The theme of the 94th Academy Awards should just be “Well, well, well, we meet again.” Best Actor could see Will Smith (“King Richard”) and Denzel Washington (“The Tragedy of Macbeth”) face off 20 years later. Same thing over in Best Actress with Halle Berry (“Bruised”) and Nicole Kidman (“Being the Ricardos”). And Best Supporting Actress could field three Best Actress nominees from eight years ago: Cate Blanchett (“Nightmare Alley”), Judi Dench (“Belfast”) and Meryl Streep (“Don’t Look Up”). But it’s not just the acting categories that may stage reunions. Best Director could set a rematch, 28 years later, between Jane Campion (“The Power of the Dog”) and Steven Spielberg (“West Side Story”).
Campion and Spielberg first battled each other for the Best Director Oscar with their 1993 films, “The Piano” and “Schindler’s List,” respectively. Spielberg, then on his fourth directing bid following ones for “Close Encounters of the Third Kind” (1977), “Raiders of the Lost Ark” (1981) and “E.T. the Extra Terrestrial” (1982), prevailed for the seminal Holocaust drama, which nabbed a Best Picture statuette for him as well. At the time, Campion was just the second woman to be nominated for Best Director, following Lina Wertmuller (1976’s “Seven Beauties”). She took home the Oscar for Best Original Screenplay for “The Piano.”
But the tables might be turned this time. Campion has been the Best Director frontrunner all season for Best Picture favorite “The Power of the Dog,” which hit Netflix on Wednesday following two weeks of limited release. She would be the first woman to earn two Best Director nominations, it would be the eighth time a woman was shortlisted in the category, and she’d be the third woman to win the award after Kathryn Bigelow (2009’s “The Hurt Locker”) and reigning champ Chloe Zhao for “Nomadland.” Campion, who’s already won the Silver Lion for her direction on the haunting Western at the Venice Film Festival, has been sitting comfortably in first place with 71/20 odds ahead of Denis Villeneuve (“Dune”), Kenneth Branagh (“Belfast”), Paul Thomas Anderson (“Licorice Pizza”) and Guillermo del Toro (“Nightmare Alley”).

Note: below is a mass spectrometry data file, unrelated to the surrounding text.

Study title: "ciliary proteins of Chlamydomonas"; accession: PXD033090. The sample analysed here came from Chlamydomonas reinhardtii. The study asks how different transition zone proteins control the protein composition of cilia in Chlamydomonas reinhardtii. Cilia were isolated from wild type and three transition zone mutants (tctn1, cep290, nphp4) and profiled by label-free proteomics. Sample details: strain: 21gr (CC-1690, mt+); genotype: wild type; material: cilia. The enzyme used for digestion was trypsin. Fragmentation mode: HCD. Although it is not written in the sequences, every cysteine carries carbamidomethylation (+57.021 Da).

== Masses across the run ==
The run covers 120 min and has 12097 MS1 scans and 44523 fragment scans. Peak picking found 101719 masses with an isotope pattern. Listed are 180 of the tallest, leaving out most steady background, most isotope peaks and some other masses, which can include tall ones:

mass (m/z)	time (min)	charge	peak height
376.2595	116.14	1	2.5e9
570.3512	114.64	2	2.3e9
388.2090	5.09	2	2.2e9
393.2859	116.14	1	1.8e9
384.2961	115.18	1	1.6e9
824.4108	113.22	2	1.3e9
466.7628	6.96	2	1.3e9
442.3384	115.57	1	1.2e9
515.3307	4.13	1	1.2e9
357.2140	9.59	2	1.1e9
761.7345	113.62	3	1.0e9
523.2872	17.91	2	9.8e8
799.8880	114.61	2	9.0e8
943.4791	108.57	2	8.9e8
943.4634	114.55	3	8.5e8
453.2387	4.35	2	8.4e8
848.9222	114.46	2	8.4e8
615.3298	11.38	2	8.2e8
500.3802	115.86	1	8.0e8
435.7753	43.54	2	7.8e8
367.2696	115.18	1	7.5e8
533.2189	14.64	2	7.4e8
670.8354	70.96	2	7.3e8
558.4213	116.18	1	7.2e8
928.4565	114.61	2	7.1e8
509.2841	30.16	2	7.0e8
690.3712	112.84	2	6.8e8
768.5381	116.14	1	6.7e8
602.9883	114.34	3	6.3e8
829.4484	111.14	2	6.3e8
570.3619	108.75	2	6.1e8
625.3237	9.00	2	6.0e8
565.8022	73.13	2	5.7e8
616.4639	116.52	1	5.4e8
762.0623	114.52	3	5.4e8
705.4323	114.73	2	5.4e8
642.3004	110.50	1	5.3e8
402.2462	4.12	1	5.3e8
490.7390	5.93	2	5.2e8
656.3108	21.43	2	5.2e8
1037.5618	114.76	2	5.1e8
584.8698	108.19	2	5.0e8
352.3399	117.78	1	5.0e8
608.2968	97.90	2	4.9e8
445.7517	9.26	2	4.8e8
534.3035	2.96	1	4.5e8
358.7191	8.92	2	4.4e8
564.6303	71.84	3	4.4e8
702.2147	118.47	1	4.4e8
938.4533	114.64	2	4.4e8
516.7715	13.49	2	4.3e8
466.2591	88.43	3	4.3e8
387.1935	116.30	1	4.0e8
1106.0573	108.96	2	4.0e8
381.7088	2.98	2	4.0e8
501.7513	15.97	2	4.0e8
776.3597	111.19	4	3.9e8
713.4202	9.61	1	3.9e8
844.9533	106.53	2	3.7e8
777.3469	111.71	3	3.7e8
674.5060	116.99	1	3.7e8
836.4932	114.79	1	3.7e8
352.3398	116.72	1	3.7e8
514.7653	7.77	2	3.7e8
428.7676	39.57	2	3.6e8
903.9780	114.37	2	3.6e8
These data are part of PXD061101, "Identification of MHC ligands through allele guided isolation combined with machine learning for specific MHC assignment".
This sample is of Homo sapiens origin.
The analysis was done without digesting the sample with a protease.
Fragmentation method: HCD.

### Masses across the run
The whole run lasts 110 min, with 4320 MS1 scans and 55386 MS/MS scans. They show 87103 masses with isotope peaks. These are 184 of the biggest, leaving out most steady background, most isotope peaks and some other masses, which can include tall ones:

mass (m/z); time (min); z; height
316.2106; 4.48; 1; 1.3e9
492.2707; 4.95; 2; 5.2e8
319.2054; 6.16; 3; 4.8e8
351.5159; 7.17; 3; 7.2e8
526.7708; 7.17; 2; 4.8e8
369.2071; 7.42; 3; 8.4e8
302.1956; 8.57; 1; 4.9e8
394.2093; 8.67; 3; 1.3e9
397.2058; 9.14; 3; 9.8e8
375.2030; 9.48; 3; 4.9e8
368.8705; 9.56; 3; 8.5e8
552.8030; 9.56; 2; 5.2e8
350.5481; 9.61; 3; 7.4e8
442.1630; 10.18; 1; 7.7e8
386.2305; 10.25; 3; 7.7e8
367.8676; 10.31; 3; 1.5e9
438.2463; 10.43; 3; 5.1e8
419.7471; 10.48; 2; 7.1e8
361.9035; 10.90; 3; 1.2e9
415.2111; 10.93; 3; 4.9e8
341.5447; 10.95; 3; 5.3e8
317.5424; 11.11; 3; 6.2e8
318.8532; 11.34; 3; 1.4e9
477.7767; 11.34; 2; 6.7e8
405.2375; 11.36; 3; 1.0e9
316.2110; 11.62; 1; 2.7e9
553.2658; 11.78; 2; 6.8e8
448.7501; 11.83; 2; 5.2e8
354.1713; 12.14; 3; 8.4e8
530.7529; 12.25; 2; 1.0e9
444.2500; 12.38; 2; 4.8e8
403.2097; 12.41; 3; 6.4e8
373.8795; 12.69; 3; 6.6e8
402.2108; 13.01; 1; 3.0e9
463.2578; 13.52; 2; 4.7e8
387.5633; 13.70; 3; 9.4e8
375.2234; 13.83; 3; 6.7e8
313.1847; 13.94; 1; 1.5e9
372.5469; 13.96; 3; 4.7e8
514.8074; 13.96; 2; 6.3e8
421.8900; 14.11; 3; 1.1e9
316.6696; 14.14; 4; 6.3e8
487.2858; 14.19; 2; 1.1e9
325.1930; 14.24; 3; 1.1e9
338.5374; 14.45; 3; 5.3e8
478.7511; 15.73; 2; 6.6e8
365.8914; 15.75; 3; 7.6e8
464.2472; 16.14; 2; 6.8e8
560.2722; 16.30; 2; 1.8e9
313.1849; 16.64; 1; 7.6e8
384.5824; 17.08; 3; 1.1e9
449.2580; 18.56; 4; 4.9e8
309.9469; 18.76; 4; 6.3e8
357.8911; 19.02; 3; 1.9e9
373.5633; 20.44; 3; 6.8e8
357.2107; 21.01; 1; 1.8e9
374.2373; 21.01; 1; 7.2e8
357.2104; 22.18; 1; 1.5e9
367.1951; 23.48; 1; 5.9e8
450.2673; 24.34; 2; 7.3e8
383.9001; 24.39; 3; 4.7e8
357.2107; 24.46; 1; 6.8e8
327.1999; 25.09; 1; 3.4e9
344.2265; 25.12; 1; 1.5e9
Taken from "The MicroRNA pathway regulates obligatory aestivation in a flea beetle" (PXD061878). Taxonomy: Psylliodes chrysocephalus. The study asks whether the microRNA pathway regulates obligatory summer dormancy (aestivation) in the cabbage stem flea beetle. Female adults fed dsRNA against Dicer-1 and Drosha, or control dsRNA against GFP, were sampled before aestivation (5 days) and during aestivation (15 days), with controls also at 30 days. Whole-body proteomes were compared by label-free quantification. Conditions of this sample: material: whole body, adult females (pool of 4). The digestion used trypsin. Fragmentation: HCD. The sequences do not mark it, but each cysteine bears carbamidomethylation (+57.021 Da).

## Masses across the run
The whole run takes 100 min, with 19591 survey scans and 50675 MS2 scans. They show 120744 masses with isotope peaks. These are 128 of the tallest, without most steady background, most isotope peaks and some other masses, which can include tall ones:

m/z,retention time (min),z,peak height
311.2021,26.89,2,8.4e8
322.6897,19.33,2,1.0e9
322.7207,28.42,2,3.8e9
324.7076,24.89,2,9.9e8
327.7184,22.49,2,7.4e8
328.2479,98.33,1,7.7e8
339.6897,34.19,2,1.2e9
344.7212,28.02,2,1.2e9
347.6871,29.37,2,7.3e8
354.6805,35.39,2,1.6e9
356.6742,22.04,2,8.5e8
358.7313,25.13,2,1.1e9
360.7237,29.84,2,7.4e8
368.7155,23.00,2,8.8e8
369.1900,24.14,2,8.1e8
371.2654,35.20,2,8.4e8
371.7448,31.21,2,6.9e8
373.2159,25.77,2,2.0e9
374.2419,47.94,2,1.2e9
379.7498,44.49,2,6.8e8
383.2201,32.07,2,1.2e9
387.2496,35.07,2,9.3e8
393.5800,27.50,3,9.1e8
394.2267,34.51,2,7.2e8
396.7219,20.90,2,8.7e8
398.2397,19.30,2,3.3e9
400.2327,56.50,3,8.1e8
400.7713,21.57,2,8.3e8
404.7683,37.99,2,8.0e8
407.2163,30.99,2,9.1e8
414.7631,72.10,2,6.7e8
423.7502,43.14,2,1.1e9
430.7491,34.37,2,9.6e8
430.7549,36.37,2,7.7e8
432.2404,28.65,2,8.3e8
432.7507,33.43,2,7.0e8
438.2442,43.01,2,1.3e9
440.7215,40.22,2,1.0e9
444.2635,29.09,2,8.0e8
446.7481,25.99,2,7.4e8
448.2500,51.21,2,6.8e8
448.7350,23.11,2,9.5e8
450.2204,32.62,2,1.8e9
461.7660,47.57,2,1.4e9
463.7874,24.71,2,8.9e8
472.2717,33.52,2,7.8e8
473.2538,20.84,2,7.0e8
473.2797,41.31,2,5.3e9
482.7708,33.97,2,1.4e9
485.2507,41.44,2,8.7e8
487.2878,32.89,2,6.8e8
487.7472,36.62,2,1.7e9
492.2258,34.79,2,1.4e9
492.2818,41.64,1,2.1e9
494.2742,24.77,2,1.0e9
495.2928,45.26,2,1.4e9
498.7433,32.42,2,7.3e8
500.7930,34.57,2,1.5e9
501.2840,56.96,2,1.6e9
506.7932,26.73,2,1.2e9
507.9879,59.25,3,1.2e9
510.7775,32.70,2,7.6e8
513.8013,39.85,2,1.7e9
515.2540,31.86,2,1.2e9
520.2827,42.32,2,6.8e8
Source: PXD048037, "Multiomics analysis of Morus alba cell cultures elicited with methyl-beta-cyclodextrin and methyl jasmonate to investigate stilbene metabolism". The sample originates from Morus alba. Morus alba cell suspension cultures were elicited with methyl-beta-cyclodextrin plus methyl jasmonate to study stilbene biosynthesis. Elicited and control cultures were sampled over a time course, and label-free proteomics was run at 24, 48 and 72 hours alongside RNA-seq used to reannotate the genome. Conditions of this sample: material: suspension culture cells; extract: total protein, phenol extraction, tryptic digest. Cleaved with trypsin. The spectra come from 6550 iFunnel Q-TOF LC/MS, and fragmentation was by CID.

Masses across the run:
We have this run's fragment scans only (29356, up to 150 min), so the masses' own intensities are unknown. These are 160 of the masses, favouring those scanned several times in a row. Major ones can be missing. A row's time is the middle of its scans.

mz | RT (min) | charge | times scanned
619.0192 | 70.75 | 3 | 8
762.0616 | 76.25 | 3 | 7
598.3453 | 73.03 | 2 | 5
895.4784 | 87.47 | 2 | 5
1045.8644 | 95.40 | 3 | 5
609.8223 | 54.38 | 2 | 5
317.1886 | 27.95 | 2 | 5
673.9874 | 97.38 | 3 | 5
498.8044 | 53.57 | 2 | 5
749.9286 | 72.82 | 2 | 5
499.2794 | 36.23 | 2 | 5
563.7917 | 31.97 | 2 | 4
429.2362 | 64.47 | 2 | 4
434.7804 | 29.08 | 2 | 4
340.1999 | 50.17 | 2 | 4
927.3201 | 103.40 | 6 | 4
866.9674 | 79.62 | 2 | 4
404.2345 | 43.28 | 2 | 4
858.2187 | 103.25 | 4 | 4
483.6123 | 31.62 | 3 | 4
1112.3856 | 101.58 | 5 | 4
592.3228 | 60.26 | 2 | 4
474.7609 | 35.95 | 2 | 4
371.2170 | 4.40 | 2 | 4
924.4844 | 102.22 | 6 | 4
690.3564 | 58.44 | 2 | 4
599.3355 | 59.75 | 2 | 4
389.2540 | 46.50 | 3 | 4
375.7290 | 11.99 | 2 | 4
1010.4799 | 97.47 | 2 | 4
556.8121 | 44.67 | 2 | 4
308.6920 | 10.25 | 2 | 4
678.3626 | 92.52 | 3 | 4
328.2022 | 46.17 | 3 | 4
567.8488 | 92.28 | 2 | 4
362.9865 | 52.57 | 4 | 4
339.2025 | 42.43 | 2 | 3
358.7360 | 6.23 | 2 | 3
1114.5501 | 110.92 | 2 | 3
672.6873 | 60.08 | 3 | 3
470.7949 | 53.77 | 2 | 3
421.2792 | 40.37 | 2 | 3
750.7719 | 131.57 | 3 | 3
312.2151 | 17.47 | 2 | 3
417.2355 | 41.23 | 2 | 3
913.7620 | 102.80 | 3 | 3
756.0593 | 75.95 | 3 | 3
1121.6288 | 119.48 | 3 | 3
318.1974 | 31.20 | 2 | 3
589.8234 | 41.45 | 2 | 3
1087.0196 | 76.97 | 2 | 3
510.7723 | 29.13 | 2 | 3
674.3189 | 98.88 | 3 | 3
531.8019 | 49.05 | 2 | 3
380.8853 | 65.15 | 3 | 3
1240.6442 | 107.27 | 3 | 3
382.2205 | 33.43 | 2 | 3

In sixth place is Spielberg, who’s been quickly rising since his refreshing remake of the classic musical and 1961 Best Picture winner premiered on Monday to positive notices. Should he get in, this would be the eighth Best Director bid for Spielberg, who won his second statuette for 1998’s “Saving Private Ryan.” He hasn’t been nominated in the category since “Lincoln” (2012), his last collaboration with Tony Kushner, who adapted “West Side Story.” Spielberg’s last two Oscar players, “Bridge of Spies” (2015) and “The Post” (2017), earned him Best Picture nominations, but those films were never really top contenders for the main prize. But “West Side Story’s” glowing reception — it has an 85 on Metacritic and a 97 percent on Rotten Tomatoes as of this writing — ought to launch it into the Best Picture top five and Spielberg back into the directing race.
Could Spielberg beat Campion again? Obviously that’s too early to say right now, but if he does walk away a winner in March, he’d join Frank Capra and William Wyler as three-time directing winners. Only John Ford has more with four wins. So if the race does come down between the two of them, it’d be historic no matter who wins.
Make your predictions at Gold Derby now. Download our free and easy app for Apple/iPhone devices or Android (Google Play) to compete against legions of other fans plus our experts and editors for best prediction accuracy scores. See our latest prediction champs. Can you top our esteemed leaderboards next? Always remember to keep your predictions updated because they impact our latest racetrack odds, which terrify Hollywood chiefs and stars. Don’t miss the fun. Speak up and share your huffy opinions in our famous forums where 5,000 showbiz leaders lurk every day to track latest awards buzz. Everybody wants to know: What do you think? Who do you predict and why?